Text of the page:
There has been plenty of times in the past where people here have questioned young earth creation science. But you phrase it in an absolute so it is not quite clear what you mean. But even with the young earth creationist, some of the things that they have done is valid and much of it is not. So are people to throw out was is valid just because the person is a young earth creationist or should we evaluate the argument and science.

    One of the ways that young earth creationism gets fought here is to object when ever it is brought up and that is done frequently. How often do you hear young earth ideas expressed and debated here. So we do not see much young earth ideas here though they pop up occasionally. But not as frequently as Darwinian ideas do which in some areas is also suspect as bad science.

  22. 22

    I was told that I might be a creationist because I believe in God or that I thought God created the universe.

    Not by me. Who told you that?

  23. Jerry – thanks for the clarification. OK then, let me try again:

    I do find it strange that on the one hand ID proponents go to great lengths to carefully distinguish ID from young-earth creationism, yet seem very reluctant to unequivocally call out that young-earth creationism is not real science.

    And what are those “valid” things that YEC creationism has done? Saddles on dinosaurs?

  24. “And what are those “valid” things that YEC creationism has done”

    A lot of their critiques of Darwinian processes. Other than that I do not know of any.

  25. “Creationism is ‘not even wrong’.”

    Now hold on a minute!!

    If you mean YEC then it can be very wrong indeed—which I suspect it is—for YEC makes some very strong claims regarding the age of the things. Darwinism, on the other hand, approaches the “not even wrong” position … at least as lipsynched by its loyal adherents. Mike Behe suggests some means of refutation in his Edge of Evolution, but what I hear from the Darwinists is that there just couldn’t be any such. The only way to refute Darwin, we’re told, would be to find something like, say, human bones in the pre-Cambrian, or perhaps “Hashem created me” coded in Hebrew in every strand of DNA. Barring something like that Darwin just has to be true—and thus not even wrong.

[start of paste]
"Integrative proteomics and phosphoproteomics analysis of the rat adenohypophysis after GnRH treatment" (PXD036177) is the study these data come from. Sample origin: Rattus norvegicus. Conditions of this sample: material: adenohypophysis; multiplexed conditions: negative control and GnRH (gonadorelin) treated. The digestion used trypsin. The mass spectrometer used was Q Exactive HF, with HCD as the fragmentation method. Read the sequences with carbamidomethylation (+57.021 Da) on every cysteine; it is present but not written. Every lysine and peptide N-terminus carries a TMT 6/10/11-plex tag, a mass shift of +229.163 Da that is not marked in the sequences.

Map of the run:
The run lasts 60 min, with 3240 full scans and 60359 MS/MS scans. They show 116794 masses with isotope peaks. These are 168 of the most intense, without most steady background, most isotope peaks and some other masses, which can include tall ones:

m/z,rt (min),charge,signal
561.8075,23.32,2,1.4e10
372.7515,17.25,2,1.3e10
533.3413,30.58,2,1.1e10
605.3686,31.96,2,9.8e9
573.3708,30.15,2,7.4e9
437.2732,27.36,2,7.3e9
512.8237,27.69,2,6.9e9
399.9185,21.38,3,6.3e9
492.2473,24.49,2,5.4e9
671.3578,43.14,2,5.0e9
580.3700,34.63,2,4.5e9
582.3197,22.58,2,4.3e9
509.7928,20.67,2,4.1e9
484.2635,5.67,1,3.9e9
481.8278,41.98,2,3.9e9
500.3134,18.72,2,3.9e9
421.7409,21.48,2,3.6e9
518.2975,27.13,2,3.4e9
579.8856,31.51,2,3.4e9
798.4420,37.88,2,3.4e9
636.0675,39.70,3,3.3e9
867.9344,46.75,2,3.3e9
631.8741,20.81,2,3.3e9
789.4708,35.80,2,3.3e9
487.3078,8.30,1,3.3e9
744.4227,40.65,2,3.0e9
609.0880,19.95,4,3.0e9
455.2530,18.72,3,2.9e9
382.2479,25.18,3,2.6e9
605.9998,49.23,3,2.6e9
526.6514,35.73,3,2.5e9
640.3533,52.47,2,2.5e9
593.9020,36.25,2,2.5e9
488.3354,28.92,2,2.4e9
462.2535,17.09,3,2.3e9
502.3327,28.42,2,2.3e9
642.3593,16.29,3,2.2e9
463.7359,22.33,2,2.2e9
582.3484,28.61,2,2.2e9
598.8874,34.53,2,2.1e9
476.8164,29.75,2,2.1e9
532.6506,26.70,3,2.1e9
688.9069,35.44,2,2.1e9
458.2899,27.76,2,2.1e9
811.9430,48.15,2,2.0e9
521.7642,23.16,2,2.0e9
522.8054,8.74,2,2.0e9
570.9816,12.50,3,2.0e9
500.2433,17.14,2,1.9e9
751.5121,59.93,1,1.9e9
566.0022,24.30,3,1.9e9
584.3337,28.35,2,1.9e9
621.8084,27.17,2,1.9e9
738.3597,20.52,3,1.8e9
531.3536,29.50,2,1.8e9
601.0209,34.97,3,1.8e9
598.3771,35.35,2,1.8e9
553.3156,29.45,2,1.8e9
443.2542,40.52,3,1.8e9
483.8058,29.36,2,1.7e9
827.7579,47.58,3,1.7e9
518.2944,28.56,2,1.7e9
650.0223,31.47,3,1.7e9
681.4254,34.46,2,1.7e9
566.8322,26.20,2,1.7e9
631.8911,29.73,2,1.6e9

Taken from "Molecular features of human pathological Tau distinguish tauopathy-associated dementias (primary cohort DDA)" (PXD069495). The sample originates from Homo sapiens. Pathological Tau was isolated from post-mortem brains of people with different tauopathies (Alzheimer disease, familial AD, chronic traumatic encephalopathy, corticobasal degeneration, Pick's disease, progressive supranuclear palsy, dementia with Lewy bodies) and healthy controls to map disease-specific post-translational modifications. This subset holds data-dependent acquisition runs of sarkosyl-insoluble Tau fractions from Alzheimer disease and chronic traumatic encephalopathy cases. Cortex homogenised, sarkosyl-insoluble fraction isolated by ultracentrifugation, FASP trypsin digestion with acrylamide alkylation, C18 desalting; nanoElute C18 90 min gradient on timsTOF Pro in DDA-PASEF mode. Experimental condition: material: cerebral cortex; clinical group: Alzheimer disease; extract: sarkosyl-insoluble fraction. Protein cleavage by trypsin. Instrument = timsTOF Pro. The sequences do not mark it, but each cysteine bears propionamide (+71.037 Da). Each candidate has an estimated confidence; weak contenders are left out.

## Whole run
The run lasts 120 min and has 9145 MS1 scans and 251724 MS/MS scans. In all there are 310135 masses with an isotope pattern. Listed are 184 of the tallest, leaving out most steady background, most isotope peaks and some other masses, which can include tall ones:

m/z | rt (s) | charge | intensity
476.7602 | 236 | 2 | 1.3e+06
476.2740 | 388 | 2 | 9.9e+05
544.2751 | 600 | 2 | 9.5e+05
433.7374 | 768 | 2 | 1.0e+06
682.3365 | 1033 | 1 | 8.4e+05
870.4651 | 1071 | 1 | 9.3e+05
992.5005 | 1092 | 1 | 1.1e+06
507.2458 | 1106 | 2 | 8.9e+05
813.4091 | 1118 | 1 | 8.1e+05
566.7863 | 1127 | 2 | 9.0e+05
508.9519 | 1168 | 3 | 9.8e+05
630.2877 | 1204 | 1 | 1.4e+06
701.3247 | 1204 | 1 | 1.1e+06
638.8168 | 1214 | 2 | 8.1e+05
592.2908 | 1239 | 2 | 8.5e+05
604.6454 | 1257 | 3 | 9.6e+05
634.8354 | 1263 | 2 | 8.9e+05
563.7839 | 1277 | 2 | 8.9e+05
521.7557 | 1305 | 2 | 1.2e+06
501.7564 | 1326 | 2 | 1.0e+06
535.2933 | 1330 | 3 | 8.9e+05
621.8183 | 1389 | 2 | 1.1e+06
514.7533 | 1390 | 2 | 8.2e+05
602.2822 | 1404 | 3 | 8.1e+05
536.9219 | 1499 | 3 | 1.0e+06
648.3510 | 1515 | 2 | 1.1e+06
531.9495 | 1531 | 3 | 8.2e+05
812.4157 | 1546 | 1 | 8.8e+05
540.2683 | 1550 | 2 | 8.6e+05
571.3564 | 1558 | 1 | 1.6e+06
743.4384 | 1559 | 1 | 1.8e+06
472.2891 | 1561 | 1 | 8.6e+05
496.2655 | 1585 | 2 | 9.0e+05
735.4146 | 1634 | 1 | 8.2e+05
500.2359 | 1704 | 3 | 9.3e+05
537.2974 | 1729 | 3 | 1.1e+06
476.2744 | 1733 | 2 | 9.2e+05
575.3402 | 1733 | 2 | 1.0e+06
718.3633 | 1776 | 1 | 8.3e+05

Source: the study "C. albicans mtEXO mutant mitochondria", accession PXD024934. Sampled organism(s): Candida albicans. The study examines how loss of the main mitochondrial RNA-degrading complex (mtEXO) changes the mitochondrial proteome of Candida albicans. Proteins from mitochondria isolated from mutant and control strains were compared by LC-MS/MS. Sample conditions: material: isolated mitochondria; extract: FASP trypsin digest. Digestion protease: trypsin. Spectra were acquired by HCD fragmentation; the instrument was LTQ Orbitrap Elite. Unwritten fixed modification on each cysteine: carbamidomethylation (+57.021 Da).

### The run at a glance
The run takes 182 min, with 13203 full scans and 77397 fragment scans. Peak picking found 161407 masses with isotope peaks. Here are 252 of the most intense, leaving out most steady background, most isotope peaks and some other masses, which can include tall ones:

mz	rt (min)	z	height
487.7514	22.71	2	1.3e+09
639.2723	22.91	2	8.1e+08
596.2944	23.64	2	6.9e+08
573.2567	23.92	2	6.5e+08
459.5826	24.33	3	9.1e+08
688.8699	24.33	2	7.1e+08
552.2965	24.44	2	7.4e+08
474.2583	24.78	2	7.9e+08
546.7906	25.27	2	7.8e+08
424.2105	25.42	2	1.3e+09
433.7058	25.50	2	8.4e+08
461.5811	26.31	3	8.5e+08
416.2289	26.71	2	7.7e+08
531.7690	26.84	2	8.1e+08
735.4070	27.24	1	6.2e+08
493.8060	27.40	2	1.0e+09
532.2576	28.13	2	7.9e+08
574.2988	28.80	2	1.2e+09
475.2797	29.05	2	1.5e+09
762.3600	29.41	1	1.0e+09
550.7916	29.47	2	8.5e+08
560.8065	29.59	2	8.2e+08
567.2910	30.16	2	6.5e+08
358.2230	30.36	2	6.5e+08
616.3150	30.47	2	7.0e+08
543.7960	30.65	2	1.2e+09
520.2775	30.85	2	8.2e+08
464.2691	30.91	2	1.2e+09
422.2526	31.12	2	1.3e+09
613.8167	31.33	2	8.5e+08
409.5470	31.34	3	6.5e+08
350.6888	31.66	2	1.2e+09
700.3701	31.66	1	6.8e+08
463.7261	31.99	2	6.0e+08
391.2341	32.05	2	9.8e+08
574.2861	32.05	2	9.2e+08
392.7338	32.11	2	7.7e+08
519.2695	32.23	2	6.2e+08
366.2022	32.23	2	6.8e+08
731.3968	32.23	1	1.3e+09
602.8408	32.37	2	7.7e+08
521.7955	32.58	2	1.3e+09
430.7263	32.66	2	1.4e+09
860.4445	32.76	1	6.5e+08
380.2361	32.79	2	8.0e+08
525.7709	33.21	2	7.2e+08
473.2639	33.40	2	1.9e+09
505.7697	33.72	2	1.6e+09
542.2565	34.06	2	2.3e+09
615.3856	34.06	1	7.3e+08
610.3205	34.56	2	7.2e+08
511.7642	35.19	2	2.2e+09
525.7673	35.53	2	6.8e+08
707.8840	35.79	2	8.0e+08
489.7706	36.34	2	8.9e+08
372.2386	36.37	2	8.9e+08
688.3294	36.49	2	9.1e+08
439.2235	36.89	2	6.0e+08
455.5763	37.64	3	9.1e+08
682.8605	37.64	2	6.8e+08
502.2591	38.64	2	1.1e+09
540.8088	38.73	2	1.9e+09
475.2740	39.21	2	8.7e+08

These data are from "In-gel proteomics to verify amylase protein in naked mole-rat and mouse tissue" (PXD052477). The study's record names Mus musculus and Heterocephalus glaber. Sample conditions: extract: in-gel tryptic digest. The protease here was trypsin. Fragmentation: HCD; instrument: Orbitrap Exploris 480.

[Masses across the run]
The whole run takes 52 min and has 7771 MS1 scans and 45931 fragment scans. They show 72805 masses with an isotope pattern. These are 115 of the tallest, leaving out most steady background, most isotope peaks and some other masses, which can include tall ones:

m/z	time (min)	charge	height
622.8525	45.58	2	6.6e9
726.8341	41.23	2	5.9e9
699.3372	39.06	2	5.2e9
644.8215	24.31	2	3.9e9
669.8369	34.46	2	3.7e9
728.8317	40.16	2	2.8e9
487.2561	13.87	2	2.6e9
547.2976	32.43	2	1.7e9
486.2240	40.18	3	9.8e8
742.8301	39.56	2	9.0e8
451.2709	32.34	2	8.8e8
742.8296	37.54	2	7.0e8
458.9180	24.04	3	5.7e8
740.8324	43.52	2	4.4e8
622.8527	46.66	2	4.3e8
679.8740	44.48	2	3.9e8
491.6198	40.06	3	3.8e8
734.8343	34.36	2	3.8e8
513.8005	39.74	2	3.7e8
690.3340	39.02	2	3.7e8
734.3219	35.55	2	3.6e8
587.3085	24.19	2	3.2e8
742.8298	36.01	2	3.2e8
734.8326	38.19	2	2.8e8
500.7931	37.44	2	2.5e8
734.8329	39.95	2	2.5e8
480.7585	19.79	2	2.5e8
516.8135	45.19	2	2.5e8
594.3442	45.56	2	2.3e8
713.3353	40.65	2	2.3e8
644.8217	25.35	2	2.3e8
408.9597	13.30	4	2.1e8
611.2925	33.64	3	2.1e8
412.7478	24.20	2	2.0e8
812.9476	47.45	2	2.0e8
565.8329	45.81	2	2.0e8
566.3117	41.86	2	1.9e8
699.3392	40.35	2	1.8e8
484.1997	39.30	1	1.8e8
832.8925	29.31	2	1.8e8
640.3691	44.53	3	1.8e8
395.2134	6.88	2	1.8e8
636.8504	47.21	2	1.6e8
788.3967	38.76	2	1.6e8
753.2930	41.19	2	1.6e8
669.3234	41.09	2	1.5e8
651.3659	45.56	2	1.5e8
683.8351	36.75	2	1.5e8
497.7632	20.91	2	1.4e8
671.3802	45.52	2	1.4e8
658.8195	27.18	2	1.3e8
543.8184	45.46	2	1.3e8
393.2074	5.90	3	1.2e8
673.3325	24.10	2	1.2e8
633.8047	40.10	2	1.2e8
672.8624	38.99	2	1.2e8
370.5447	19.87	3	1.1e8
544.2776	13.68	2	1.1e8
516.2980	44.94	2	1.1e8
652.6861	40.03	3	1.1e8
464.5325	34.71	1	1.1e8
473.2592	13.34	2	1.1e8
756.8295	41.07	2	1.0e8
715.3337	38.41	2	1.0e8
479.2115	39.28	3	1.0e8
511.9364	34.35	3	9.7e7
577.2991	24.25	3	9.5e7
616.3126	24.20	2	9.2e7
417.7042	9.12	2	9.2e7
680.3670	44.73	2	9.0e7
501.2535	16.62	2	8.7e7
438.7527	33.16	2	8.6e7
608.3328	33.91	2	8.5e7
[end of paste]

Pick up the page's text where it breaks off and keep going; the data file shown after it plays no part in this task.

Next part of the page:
26. “And what are those “valid” things that YEC creationism has done”

    You did and some others at times on this site who equated belief in God as being a creationist. Here is what I said the other day.

    “Am I a creationists? I believe that some intelligence outside our universe created the universe. I believe there is no evidence from science that this is the Judeo Christian God but that science and logic indicate a God like intelligence exists and does not contradict the Judeo Christian God.

    I believe that an intelligence created life and probably guided the evolution of it in some places. This intelligence could be outside our universe or in it and if outside it could be the Judeo Christian God but there is no proof of this.

    Am I a creationist? And if so of what use is the term other than to pigeon hole people and their beliefs and create an a priori discrimination against them.”

    To which you said

    “jerry, I would probably say you are a creationist (as would Stephen Meyer). What distinguishes a creationist is not his/her views on God but his/her views on science.”

    Now you should know what my views are on science and you identified me as a creationist. You did have a WEASEL word “probably” in that sentence. But my views on life are not much different than Sir Richard’s on the creation of life who said he thought an outside intelligence was an intriguing possibility. But I bet if you pressed Sir Richard, he would have said if the outside intelligence was responsible for life then there was a possibility that they had an input for later transitions too. The conversation never got that far.

    So yes “J’accuse” that David Kellogg said I was a creationist.

  27. On my previous post, the quote should be

    “Not by me. Who told you that?”